E-scooters: Pedestrian ally or anti-hero?  

by | May 15, 2023 | Opinion

In Edmonton, there are a few signs spring has sprung. The frozen ice sheet on the North Saskatchewan River turns into floating icy lily pads. You may be enjoying a Bulldog at a popular place on Whyte Ave when you hear the sounds of obnoxious revving of motorcycles at a red light. Finally, as you walk past the old post office wondering why the old clock never works, you hear the menacing “ding ding” of e-scooters as their riders expect you to move aside as if they are the King of England.

I have worked on Whyte Ave for the past 12 years. During that time, I have seen many things. From the nude cyclists riding down the Ave as I wait for a bus in front of the place that was once ‘Chapters,’ to a guy walking his tortoise on a sunny afternoon as I walked towards the University LRT station. One of the more annoying things I have had to deal with, other than trying to avoid the patches of green vomit after St. Patrick’s Day as I walk to work, are the people who ride e-scooters.

Teenagers on scooters crossing the street.
Photo via Natasha Riebe/CBC

The e-scooters have been around for a few years. According to CityNews, in 2021 at the start of the season, there were 4 000 e-scooters in Edmonton. The e-scooters would be parked along the sidewalks in the morning in groups of 3-5; by mid-afternoon, they would be strewn across sidewalks, blocking access for people in wheelchairs or people who have difficulty walking. It seemed as if the people who rode the e-scooters ignored any and all laws related to them. They would constantly ride on the crowded Whyte Ave sidewalks, refusing to travel on the roads as the law says they should.

I remember one particular day in 2021, after leaving a day of working in a sweltering kitchen, I decided to take a walk to the Fringe grounds to catch a show or two. While walking two blocks, I witnessed a careless rider almost run over a dog on a leash. Another rider constantly used his bell to get people to move as they casually enjoyed a street performer at the Fringe grounds. The spectators and the performer were annoyed, but I do not know if the rider was breaking any rules by riding his e-scooter at the festival. The number of scooters in that year was numerous and unnecessary.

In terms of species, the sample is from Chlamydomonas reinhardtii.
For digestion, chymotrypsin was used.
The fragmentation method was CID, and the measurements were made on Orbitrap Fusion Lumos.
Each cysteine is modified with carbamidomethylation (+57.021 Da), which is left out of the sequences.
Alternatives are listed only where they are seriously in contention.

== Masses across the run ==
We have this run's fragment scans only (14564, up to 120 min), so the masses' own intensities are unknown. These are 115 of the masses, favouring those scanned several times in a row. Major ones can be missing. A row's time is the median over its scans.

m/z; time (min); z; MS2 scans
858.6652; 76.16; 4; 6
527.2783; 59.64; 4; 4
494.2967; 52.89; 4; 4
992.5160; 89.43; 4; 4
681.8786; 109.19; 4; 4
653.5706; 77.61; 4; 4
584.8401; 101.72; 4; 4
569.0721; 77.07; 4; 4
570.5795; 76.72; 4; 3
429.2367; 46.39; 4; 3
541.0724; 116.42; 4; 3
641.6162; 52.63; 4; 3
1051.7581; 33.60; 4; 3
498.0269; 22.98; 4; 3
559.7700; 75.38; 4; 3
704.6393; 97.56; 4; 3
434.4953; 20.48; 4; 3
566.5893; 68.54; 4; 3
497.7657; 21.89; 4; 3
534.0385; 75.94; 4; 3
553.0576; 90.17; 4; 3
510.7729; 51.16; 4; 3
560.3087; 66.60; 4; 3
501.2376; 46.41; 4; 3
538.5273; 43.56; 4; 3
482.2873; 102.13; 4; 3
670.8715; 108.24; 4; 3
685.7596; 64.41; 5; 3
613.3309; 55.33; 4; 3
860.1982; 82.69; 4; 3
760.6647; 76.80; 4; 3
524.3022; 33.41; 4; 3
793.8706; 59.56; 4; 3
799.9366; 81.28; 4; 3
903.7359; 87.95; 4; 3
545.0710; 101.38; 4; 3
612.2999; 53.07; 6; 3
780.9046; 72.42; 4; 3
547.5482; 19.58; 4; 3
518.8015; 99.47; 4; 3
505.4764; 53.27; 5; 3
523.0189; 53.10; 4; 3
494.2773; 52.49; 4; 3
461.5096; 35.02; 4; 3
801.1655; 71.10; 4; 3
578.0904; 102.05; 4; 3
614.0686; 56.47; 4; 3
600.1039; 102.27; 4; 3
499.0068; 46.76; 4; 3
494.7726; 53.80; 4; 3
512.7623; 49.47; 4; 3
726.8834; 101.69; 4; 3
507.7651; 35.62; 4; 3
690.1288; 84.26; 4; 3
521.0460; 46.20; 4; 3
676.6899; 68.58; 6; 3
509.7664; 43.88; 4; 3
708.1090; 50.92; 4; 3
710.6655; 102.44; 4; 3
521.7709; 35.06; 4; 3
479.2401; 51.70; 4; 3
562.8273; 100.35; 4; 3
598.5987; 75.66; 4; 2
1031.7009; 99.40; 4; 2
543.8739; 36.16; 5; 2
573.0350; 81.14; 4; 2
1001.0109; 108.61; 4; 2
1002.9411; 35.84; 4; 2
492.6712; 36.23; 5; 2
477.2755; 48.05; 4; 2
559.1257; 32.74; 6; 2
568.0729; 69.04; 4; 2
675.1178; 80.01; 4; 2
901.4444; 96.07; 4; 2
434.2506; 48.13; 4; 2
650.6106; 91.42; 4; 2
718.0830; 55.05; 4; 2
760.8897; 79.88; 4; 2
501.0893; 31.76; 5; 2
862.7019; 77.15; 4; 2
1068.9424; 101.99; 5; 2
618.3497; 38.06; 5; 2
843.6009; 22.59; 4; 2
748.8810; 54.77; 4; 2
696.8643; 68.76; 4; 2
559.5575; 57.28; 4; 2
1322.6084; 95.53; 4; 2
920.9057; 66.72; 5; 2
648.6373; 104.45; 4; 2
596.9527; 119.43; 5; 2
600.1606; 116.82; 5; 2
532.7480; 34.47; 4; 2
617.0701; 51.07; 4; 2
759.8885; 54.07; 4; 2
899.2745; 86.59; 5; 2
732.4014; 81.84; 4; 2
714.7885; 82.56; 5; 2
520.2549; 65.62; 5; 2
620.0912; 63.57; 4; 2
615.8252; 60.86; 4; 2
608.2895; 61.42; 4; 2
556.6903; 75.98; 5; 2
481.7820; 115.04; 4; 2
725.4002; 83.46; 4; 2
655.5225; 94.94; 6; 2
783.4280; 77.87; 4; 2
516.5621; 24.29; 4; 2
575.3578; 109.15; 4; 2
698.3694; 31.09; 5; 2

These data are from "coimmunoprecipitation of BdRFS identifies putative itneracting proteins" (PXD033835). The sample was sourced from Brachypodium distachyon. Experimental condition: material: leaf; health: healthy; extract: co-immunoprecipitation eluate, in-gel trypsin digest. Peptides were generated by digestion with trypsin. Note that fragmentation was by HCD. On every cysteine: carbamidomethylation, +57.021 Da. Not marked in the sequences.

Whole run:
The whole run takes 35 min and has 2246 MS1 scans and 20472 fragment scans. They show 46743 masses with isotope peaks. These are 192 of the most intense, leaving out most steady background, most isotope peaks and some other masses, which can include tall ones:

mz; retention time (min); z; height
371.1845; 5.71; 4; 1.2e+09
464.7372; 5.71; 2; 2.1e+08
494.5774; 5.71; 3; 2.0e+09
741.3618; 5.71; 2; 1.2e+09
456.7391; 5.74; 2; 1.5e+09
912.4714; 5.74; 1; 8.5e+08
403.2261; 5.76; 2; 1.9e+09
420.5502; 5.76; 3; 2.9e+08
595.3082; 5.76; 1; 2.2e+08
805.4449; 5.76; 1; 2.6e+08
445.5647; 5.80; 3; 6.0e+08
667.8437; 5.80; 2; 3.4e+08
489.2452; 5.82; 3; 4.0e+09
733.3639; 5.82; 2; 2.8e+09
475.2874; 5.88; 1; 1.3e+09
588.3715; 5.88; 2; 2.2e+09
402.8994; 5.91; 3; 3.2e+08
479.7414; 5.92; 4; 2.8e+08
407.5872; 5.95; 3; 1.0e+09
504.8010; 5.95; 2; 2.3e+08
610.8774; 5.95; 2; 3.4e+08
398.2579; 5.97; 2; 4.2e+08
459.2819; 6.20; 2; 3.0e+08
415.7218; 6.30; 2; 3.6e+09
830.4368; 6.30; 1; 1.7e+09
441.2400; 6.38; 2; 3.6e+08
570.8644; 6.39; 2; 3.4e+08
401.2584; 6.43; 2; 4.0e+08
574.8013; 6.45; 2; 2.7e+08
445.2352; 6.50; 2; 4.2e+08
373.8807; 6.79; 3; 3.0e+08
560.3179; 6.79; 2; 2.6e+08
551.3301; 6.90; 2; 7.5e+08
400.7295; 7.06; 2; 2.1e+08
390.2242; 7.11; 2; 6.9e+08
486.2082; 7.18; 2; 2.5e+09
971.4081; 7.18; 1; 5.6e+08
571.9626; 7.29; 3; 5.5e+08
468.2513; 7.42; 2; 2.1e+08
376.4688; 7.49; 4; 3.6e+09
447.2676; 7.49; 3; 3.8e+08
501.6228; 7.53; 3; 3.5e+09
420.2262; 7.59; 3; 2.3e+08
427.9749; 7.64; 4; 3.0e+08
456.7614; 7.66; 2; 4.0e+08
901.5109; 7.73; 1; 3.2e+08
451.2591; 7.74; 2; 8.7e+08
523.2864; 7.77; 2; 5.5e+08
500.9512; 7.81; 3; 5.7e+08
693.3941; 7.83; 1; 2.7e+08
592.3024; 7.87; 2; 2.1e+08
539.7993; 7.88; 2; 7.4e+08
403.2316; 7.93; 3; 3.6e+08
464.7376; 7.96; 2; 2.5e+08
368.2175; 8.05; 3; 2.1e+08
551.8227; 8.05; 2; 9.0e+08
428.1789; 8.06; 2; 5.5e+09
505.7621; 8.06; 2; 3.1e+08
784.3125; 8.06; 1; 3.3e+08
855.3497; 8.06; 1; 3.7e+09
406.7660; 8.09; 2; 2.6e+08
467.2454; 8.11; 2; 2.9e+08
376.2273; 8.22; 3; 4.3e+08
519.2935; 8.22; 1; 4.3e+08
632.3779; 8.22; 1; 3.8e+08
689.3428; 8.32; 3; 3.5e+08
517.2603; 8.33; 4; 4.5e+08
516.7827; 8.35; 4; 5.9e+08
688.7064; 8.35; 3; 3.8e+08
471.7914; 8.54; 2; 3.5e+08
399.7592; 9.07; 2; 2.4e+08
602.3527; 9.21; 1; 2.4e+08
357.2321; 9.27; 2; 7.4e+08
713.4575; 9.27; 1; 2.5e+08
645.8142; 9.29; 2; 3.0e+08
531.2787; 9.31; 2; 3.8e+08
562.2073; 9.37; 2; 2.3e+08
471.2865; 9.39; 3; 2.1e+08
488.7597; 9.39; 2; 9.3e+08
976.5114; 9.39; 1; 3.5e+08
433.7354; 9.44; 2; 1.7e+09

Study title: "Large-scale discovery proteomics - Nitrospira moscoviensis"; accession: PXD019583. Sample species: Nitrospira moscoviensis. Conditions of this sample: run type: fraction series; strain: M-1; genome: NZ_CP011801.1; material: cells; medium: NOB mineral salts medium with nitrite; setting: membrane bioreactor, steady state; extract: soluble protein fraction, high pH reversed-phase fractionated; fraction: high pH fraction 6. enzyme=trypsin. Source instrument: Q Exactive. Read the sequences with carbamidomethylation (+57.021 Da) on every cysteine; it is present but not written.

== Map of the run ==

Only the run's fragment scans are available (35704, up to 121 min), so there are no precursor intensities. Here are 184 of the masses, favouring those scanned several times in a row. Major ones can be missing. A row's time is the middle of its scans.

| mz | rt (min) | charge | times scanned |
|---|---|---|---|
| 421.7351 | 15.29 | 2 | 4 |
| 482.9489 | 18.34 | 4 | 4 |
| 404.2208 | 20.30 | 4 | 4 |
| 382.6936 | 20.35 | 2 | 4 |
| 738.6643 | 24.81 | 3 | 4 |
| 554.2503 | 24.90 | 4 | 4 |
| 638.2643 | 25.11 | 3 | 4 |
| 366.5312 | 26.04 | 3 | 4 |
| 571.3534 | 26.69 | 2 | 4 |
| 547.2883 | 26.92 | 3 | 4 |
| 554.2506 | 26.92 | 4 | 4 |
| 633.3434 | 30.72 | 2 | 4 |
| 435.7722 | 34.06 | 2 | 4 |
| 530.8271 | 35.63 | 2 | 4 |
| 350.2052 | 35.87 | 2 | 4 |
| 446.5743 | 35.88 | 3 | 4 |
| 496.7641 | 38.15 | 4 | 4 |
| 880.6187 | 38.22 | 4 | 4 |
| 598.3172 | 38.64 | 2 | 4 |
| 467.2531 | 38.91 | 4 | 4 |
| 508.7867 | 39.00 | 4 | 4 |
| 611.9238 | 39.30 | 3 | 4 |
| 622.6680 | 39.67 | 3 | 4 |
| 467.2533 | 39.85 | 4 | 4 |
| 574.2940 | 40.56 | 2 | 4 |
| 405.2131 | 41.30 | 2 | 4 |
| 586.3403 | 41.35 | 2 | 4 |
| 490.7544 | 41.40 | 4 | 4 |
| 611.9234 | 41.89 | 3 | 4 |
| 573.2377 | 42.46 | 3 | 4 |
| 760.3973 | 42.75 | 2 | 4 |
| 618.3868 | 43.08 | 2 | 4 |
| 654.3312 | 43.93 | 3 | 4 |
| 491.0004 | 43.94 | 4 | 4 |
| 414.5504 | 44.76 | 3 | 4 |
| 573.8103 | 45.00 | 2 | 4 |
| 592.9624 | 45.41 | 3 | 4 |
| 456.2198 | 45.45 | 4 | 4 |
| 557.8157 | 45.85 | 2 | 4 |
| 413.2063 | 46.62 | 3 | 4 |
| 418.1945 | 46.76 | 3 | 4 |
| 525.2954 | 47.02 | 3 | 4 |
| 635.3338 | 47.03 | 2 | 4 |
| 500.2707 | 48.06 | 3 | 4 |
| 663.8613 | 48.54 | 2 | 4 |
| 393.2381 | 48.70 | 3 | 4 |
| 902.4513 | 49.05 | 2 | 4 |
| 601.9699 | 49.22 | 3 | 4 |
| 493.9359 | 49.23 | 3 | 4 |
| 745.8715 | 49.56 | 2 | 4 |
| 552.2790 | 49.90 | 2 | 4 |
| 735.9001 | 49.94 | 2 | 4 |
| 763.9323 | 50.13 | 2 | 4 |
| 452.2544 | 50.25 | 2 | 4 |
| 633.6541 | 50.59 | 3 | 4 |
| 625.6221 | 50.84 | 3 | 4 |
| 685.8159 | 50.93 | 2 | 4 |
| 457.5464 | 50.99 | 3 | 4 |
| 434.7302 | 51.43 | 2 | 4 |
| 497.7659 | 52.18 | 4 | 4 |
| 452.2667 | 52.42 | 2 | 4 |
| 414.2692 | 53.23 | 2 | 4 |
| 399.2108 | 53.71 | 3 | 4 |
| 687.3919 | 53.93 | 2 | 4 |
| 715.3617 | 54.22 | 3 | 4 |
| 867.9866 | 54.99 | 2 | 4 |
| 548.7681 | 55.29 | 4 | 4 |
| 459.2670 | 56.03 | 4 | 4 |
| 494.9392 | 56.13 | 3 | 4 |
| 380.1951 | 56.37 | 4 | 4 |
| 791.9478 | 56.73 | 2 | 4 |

E-scooters are not pure evil. They do have some benefits. First, they are much quieter than the motorcycle that makes you pause your conversation until they pass. Second, they are fantastic for short trips; one of my coworkers was running late for a shift, but they made it on time by taking a quick trip on an e-scooter. Finally, according to Joyor Scooter, riding scooters offers health benefits such as improving your mood and your body balance. According to CBC, e-scooters in 2022 dropped to 1500 from the previous 4000. This action is a good move for the City of Edmonton. In a CTV News article, complaints about e-scooters dropped from 125 in 2021 to 52 in 2022. The percentage of complaints about scooters is about the same. This year alone, I have noticed fewer e-scooters on Whyte Ave and fewer riders. I’m happy about this. I don’t want to take away anyone’s fun, but the number of scooters four years ago was excessive.

I am not against e-scooters as long as people ride them on the roads per the Edmonton bylaws. I am happy to know Edmonton has limited them to a reasonable amount. It is beautiful to see one or two every block instead of the dozen per block a few years ago. The City of Edmonton has found a happy medium for the e-scooters. There are not too many for us who despise them, but they are still there for those who enjoy them. Please stay off the sidewalk; it’s for regular walking and not fancy scootering.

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